This charming movie combines humor with intrigue and pathos.
Science fiction movies, especially time travel movies, have long been a way to explore an uncertain future. Maybe the perspective focuses on the vagaries of romantic relationships, like in The Time Traveler’s Wife, or maybe there’s an attempt to undo mistakes and create a better future, like in Looper. Either way, the idea of someone coming from the future to interact with ordinary people remains tantalizing.
A mainstay of the genre is that the stories are usually told from the perspective of the oblivious people in the present who have their lives upended by a visitor. However, this 2021 movie does the opposite, throwing the time traveler’s life into chaos to compelling (and amusing) effect.
Captain Nova sounds like a Walmart bargain-bin knockoff of Captain Marvel, but there are no traces of the MCU here. This Dutch movie came to Netflix with no fanfare, but underneath its unassuming marketing is a gripping story about guilt, adventure, and the climate crisis.
The movie opens on a 37-year-old astronaut named Nova, who embarks on an ambitious project to travel back through a wormhole from her present of 2050 to 2025. While she makes it through with the help of her trusty robot companion, ADD, she discovers a side-effect of time travel: She’s now 12 again, the same age she was in 2025.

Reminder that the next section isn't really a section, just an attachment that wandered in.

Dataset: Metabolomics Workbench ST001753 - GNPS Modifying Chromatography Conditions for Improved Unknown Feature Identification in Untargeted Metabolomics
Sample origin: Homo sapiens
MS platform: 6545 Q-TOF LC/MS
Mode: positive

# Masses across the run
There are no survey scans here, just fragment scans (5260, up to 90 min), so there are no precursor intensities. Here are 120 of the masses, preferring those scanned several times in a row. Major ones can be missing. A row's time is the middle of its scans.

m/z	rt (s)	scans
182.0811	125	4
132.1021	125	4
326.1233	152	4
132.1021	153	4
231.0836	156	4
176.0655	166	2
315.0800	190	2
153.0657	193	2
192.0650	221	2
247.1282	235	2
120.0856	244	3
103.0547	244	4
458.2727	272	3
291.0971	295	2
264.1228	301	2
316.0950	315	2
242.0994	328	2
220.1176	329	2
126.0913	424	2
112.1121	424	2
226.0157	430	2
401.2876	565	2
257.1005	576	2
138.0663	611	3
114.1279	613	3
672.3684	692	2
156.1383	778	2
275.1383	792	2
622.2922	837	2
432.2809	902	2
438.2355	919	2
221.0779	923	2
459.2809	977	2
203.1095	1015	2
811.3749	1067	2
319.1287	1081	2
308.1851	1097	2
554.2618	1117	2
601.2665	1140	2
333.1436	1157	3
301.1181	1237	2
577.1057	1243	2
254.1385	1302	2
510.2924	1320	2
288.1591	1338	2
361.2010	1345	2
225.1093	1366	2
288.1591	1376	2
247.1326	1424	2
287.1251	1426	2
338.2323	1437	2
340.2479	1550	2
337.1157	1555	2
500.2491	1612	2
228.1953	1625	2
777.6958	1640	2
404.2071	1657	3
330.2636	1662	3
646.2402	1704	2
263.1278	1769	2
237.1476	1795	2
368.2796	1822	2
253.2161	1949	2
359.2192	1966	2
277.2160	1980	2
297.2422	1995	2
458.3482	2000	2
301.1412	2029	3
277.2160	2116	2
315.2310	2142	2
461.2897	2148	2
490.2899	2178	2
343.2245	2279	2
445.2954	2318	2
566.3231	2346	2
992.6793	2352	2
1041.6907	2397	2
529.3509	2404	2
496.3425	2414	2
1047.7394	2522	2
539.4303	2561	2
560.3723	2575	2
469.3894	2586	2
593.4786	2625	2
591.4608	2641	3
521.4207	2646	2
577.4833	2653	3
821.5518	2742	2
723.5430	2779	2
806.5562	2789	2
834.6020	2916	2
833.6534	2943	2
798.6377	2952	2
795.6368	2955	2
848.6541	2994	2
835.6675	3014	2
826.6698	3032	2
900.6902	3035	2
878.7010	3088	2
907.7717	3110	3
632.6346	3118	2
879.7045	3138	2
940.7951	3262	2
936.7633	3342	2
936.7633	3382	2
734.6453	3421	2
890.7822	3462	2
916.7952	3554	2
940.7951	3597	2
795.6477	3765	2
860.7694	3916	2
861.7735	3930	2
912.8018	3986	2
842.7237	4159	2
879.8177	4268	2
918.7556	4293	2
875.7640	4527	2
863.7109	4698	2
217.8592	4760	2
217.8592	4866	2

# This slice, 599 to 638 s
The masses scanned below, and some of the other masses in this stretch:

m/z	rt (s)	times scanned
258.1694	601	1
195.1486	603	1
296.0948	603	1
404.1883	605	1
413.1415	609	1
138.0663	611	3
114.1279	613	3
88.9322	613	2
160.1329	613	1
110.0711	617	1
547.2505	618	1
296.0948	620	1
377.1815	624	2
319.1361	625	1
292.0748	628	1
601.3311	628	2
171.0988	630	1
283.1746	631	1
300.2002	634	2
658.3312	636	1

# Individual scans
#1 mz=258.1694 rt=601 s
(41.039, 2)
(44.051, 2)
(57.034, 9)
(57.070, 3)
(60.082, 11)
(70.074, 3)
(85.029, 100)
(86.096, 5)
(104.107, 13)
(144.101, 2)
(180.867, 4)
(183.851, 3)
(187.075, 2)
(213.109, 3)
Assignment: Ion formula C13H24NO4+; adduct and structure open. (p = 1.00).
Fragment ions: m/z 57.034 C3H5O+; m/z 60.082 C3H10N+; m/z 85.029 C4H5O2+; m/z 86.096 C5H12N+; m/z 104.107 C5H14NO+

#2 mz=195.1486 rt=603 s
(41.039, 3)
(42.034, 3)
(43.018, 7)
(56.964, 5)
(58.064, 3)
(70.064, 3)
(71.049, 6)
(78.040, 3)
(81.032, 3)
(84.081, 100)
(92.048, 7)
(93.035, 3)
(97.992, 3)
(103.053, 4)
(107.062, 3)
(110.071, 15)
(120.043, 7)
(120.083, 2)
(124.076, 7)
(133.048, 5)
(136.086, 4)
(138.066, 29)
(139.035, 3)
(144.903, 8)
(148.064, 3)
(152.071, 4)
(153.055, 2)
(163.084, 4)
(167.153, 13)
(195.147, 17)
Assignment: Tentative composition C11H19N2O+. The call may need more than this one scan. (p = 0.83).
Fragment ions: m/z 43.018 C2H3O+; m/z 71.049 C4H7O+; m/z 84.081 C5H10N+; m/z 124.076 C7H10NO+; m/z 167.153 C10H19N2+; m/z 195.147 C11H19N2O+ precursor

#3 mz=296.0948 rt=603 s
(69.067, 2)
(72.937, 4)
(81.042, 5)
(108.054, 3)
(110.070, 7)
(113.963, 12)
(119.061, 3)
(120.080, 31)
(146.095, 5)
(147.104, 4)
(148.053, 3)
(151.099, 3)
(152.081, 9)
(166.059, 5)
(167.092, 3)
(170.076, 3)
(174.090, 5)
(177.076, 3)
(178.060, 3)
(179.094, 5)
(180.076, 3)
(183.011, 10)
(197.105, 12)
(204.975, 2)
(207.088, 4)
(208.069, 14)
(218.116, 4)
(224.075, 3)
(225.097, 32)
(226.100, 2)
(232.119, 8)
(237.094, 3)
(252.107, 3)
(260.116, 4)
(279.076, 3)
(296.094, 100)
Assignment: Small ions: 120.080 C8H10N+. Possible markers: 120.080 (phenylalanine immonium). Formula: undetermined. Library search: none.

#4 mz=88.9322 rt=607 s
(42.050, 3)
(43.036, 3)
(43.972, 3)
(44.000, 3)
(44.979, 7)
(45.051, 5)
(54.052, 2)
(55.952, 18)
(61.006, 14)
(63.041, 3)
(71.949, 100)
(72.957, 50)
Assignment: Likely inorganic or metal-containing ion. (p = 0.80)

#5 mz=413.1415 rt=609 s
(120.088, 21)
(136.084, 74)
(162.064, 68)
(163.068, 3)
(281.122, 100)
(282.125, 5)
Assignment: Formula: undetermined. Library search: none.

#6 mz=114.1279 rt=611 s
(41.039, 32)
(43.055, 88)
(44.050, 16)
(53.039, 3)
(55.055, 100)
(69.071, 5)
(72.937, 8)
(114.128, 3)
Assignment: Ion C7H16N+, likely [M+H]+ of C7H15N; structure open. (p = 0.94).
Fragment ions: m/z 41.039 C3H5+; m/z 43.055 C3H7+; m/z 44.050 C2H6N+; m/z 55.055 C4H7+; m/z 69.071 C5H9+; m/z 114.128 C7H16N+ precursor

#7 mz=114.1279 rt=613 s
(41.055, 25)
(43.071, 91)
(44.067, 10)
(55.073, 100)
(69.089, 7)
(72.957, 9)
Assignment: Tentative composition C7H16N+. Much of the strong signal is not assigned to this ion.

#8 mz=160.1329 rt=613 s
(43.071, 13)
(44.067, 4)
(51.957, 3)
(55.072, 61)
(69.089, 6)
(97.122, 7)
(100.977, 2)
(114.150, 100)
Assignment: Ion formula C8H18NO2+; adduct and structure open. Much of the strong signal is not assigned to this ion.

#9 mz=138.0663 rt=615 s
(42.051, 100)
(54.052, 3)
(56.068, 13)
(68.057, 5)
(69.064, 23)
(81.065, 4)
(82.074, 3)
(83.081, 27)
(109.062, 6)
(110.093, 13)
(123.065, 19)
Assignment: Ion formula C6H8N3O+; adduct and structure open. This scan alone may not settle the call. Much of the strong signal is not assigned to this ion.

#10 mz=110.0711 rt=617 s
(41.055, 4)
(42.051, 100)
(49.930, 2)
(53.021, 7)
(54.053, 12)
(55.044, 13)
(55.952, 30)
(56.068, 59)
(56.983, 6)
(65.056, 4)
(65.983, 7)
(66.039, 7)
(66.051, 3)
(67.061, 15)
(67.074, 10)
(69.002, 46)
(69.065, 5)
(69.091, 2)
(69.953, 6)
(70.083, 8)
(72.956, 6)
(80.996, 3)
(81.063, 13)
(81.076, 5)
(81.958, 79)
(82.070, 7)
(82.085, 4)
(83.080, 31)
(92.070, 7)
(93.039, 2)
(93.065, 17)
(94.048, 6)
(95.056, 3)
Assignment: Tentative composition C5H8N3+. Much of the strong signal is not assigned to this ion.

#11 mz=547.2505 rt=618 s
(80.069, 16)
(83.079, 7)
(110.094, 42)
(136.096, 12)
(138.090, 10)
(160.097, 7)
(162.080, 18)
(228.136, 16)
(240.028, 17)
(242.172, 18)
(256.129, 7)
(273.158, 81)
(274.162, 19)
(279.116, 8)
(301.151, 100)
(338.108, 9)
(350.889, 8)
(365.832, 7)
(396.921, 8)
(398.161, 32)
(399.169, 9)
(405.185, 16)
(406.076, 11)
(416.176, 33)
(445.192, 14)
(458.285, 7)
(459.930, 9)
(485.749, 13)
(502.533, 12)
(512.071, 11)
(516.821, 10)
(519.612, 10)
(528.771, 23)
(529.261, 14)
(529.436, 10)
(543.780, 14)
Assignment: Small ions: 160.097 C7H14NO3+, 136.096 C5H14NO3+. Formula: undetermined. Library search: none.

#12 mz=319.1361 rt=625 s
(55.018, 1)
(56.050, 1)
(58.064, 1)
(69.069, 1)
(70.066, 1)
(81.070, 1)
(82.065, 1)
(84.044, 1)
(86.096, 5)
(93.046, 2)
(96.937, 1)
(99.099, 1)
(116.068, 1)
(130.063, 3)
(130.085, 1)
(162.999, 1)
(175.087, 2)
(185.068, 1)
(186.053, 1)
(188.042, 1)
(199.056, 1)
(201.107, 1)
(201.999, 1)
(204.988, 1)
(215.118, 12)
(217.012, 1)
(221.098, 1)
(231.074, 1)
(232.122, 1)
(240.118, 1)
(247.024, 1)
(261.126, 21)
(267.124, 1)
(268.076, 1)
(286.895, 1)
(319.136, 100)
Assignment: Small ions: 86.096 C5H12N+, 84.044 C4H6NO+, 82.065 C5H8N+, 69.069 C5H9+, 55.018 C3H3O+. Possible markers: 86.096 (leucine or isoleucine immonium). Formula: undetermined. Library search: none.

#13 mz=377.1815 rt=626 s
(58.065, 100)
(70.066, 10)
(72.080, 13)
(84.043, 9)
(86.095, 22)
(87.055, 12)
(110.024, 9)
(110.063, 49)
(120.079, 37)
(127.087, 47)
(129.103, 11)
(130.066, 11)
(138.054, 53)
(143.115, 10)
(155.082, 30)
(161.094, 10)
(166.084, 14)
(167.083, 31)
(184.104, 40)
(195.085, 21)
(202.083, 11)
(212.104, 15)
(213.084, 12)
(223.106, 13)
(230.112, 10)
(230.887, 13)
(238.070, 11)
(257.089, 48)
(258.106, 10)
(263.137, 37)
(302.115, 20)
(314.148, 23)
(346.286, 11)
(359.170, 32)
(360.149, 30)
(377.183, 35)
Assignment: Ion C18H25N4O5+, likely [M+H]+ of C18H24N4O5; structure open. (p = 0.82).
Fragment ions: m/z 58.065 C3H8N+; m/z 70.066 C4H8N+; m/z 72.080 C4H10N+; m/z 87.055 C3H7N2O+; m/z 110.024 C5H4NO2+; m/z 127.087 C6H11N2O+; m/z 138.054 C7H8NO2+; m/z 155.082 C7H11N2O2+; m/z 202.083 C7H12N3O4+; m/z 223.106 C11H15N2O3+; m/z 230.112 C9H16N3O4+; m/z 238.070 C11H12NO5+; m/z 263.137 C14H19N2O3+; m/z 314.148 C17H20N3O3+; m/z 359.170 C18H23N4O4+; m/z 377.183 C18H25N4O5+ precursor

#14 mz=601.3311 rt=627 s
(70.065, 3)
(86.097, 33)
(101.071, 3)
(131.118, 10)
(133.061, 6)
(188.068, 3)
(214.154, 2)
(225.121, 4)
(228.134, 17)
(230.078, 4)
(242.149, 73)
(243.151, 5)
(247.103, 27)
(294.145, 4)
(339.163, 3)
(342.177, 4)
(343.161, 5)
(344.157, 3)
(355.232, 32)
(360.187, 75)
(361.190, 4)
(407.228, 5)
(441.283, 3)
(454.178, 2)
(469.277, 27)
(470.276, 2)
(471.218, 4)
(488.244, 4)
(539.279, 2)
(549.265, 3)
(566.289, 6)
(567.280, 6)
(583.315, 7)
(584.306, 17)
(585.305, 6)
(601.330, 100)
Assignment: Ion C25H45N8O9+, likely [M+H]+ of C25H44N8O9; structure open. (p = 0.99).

Still, Nova has a mission to complete. She’s armed with an innovative device — a weapon that slows a person’s perception of time, forcing them into slow-motion, and she finds an ally in a 15-year-old named Nas. Together, they hide from the authorities as they pursue Nova’s secret goal: Confronting an energy executive on the brink of drilling into the North Pole to capitalize on the natural resources, an act that dooms the world’s climate.
Meanwhile, the authorities are trying to track down the pilot of the strange UFO that landed in the woods. They find fingerprints in the ship, but they’re of different sizes. They track the smaller prints to 12-year-old Nova Kester… who’s obsessed with space but has no idea what’s in her future.
This may sound a bit like Netflix’s other recent time-travel release, The Adam Project, but here the two Novas never actually interact. Instead, the charismatic dynamic between Nova and Nas is the driving force. Nas’ attempt to kiss Nova is rejected because, hilariously, she’s far too old for him.
Captain Nova is a climate change movie, but unlike, say, Don’t Look Up, it never approaches the topic with smug preachiness. Instead, you realize the importance of these two kids taking on the corporate world by considering the context of our world, where young people are leading the fight against climate change. They’re more than just passionate kids — they’re future adults whose lives depend on choices made now. Nova provides both the perspective of an adult who’s seen the bleak future, and a child who’s full of optimism for what’s to come.
Like most time travel movies, the actions Nova takes in the past affect the future once she returns, but never in the way she intends. Just when you think the movie’s over, Nova is forced to return to the past one last time. The result is charming, funny, poignant, and worth your time.
Captain Nova is now streaming on Netflix.